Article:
Well, I see you edited the article rather than just bitching about it. Very good!! Of course a nice link to the Gates Commission report and perhaps a link to said “media fanfare” would have been appropriate.

  23. Of course a nice link to the Gates Commission report and perhaps a link to said “media fanfare” would have been appropriate.

    Or you could add them yourself rather than just bitching about it. [ducks] 😉

  24. @lunchstealer:

    Do some research, wikipedia is quite coercive.

    Just because someone claims to be something does not make them such. Actions speak louder than words.

  25. @ Pete Naegele: Do some research, wikipedia is quite coercive.

    Yes, because everytime I use Lexis/Nexis for information, the IRS comes to my house and audits me.

  26. I’d wager that Raphael the Archangel has a lot less influence on people’s lives than Raphael the Teenage Mutant Ninja Turtle.

    But just to keep in the spirit of things:
    William Randolph Hearst
    J. Jonah Jameson

  27. Regarding editing WP content, I gave up. “Liberals” have more time to constantly edit articles to suit; see the MediaMatters article for an example.

    I have also capitulated my multi-year battle to get facts to stick in AntonioVillaraigosa’s article; see the latest test at the link, and do see the talk page for the reasons why the facts I added in 2005 were deleted: we were just a week away from an election, so negative information – no matter how factual – was deleted with the suggestion I add it after the election. No, really.

    Any time someone talks about WP, you know they’re a hack if they fail to mention two points:

    1. The fact that it appears at the top of the search results and it frequently contains missing information means it’s little more than a vehicle to push disinformation.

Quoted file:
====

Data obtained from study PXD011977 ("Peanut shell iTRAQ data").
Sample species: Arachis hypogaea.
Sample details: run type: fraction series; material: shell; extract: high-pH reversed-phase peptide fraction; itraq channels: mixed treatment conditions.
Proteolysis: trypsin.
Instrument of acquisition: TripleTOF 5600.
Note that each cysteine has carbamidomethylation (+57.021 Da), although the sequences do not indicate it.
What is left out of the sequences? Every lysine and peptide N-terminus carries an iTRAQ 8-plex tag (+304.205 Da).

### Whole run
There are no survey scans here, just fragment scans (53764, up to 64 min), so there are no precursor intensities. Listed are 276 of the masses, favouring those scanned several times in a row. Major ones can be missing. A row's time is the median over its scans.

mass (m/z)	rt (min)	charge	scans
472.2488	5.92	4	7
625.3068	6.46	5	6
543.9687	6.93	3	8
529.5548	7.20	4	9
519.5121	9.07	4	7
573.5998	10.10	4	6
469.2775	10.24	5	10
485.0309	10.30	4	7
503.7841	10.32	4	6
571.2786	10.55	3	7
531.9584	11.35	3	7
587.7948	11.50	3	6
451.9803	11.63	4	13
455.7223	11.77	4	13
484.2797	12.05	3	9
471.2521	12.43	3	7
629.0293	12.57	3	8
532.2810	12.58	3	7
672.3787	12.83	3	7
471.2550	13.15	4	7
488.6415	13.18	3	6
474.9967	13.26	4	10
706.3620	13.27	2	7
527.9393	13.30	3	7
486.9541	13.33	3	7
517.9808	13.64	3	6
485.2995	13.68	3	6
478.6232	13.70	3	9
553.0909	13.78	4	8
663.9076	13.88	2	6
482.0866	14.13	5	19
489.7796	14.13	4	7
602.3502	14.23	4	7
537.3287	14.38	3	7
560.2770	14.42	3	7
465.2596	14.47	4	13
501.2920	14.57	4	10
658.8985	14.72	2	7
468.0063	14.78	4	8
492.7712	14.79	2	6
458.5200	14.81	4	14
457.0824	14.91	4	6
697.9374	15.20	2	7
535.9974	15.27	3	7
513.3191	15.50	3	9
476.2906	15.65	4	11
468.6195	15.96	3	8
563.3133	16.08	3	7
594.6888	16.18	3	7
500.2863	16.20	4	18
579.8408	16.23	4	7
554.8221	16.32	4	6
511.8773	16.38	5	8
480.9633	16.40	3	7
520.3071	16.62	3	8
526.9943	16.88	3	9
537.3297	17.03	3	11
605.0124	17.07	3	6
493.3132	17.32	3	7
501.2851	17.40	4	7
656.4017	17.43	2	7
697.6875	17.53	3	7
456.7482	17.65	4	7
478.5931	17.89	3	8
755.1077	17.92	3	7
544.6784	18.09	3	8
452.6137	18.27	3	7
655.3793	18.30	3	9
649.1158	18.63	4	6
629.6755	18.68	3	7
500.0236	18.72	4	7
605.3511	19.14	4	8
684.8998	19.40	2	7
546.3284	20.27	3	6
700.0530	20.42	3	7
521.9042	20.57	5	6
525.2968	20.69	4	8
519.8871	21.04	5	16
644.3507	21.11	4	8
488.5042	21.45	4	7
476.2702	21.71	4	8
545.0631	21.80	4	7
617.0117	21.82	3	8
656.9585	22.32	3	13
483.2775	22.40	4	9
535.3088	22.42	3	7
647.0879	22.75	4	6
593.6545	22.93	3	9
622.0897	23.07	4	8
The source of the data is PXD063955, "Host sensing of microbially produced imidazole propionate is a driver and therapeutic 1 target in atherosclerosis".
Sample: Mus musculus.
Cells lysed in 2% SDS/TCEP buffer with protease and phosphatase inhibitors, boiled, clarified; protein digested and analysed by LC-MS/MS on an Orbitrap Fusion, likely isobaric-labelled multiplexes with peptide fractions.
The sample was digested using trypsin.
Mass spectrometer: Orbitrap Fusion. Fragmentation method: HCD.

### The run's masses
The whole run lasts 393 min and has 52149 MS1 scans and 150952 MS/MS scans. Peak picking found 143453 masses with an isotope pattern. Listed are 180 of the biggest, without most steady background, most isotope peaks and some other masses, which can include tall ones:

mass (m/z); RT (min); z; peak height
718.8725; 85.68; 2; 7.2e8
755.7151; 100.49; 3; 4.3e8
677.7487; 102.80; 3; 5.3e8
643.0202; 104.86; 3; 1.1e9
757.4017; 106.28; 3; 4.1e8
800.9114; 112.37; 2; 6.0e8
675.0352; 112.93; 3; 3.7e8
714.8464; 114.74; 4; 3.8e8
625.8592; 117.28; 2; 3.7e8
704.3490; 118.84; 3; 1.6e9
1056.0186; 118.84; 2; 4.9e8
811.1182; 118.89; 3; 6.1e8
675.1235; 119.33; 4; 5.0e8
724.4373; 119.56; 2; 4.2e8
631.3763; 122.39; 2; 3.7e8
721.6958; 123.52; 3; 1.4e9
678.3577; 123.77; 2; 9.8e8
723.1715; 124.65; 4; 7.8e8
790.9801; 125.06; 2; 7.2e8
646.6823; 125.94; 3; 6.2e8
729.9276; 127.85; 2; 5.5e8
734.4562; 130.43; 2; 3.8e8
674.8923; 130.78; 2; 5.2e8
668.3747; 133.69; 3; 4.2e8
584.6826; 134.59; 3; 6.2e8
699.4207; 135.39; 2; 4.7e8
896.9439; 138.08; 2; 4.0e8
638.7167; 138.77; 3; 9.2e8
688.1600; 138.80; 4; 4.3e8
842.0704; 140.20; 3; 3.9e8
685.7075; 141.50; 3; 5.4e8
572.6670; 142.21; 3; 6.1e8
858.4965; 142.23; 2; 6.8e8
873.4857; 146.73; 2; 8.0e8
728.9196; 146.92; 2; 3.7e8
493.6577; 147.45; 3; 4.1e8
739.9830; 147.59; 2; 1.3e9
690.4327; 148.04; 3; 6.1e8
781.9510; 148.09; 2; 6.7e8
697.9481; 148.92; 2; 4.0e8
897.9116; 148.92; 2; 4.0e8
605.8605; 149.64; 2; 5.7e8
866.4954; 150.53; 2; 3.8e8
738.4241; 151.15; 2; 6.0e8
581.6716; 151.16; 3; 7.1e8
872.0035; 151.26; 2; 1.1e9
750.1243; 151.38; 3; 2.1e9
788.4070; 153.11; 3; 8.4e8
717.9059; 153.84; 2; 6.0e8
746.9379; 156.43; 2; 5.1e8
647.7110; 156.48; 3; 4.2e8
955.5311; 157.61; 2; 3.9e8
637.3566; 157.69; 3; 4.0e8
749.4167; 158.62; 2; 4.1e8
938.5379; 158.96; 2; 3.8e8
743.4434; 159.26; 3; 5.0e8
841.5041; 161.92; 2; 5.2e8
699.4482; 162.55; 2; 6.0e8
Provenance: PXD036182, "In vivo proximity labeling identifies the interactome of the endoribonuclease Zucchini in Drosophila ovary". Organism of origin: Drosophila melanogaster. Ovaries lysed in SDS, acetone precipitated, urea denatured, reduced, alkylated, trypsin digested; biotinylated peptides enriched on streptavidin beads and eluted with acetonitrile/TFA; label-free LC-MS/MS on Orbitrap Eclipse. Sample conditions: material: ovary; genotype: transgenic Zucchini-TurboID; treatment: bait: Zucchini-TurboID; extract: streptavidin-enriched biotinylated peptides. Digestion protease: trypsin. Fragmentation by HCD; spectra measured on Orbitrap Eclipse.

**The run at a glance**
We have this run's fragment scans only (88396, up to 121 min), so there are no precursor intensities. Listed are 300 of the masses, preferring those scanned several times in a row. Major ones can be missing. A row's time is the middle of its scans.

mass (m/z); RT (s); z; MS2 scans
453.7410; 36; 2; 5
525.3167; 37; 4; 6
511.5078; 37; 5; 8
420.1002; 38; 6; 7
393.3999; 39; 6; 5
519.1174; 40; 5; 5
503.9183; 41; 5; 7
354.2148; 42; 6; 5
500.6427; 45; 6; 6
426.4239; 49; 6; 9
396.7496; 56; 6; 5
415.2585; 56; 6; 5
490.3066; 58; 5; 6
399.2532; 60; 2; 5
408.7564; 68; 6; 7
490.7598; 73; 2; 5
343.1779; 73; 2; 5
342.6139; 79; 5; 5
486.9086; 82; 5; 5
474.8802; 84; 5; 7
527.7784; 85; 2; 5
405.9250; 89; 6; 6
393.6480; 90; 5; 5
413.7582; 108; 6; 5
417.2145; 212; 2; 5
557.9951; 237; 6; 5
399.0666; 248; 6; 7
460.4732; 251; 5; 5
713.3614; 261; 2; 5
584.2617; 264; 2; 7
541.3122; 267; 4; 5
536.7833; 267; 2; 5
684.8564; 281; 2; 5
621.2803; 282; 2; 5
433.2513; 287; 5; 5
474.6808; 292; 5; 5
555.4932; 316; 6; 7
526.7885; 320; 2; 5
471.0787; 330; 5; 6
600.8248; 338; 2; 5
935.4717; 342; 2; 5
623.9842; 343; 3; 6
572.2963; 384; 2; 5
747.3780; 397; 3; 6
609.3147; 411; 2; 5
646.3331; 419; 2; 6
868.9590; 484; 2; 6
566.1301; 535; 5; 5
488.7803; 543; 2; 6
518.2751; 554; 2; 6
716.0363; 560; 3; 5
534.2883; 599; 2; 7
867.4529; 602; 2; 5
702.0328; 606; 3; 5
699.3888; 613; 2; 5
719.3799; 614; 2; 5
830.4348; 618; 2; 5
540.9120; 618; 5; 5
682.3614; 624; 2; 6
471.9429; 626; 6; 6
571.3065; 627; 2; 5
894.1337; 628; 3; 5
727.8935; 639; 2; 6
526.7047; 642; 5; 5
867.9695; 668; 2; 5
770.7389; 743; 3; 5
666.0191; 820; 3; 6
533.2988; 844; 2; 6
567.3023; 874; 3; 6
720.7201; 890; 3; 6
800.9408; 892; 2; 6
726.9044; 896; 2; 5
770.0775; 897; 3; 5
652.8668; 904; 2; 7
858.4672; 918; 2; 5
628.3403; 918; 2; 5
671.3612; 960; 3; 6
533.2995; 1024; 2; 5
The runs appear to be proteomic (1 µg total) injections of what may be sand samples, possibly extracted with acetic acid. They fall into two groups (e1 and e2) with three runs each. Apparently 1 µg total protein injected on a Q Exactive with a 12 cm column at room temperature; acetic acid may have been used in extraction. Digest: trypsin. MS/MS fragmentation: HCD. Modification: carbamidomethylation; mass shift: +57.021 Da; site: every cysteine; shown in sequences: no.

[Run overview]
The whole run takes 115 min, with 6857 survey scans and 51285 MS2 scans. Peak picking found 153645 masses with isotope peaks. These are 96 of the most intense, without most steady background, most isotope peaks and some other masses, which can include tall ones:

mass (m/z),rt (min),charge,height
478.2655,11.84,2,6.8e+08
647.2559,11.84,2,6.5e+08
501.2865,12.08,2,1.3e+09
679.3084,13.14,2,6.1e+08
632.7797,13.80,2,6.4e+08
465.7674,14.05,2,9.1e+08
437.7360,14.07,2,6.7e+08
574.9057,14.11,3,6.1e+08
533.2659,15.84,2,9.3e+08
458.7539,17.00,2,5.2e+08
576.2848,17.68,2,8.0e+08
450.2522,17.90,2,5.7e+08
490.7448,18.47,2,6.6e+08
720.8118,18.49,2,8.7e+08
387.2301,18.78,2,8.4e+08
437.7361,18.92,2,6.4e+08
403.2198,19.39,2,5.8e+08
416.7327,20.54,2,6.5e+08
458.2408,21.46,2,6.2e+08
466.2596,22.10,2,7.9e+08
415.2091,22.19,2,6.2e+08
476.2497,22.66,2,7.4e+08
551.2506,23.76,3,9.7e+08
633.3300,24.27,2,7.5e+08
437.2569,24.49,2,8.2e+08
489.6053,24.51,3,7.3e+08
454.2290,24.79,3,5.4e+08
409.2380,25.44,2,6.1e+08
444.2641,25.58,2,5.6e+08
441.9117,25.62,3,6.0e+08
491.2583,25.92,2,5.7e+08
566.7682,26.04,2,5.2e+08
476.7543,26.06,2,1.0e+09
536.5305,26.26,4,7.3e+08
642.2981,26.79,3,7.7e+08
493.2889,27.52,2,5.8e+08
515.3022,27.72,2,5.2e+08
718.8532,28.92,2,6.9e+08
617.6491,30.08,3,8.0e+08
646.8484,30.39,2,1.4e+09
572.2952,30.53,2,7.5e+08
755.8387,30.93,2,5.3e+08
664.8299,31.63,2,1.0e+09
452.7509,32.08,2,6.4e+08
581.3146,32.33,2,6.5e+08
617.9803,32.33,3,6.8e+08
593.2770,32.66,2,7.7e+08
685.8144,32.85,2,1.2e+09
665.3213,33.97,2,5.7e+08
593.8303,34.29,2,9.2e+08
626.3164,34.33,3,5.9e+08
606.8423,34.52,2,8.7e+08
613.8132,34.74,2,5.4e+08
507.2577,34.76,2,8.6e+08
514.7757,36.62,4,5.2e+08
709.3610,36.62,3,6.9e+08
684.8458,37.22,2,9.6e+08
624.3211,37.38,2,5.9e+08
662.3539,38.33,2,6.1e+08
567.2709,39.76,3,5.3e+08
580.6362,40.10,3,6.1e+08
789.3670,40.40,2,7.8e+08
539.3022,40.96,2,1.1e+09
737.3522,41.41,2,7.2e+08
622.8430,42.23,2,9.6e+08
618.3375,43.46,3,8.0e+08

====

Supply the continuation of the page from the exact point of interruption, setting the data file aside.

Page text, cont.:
2. The oh so curious issue of their two-tiered linking system, with some sites getting real links and others getting crap links.

  28. Fun side notes:

    It looked like the IP used to remove negative information I put in AsaHutchison’s article was coming from inside AR. I added that in a couple more times and then gave up.

    One of the examples of MediaMatters getting it wrong was deleted and never added back in.

    My site dealing with the PoliticalImpactsOfKatrinawas repeatedly and, in my opinion maliciously, deleted from the WP entry with the same topic, despite having been there for several months and despite containing 100 times as much raw text as the WP entry itself.

  29. Do some research, wikipedia is quite coercive.

    You misunderstand what I mean by coercive. Wikipedia is non-coercive in the way that Linux is non-coercive. You can’t take Linux code, modify it, and sell the result, unless you make the uncompiled code available for free. This may seem like coercion, but you are free not to use any linux code and write your own software from scratch or from non-GPL sources.

    Wikipedia is the same way. They provide their service under their terms, and you are free to use it or not use it. They can’t force you to use it. In that sense, they’re non-coercive. You are welcome to take your ball and go home, but if you are using their servers to post your writing, you have to live by their rules. If you want to post your own competition to information on Wikipedia, pony up some cash for a server and get wikiing.

    But don’t come tell me they’re forcing you to do something against your will. You can always walk away.

  30. A lot of times when certain sections that seem important are shorter than a section that isn’t as important (like Lutherains vs. The Colbert Report) is because pages on major subjects are only the primer for that information. Lutherains might be shorter than TCR, but the total amount of pages on the The Luterain category, and pages relating to Luterainism is considerably larger (by word count) than the amount of pages in TCR’s categories.

  31. The Wikipedia Neutral Point of View (NPOV) objective, is itself a source of bias. And a rather tilted one at that. If a topic has some controversy, NPOV will ensure that the controversy will be expanded, expounded and highlighted beyond its measure. There is no molehill that the Wikipedians can’t inflate into a Himalayan peak.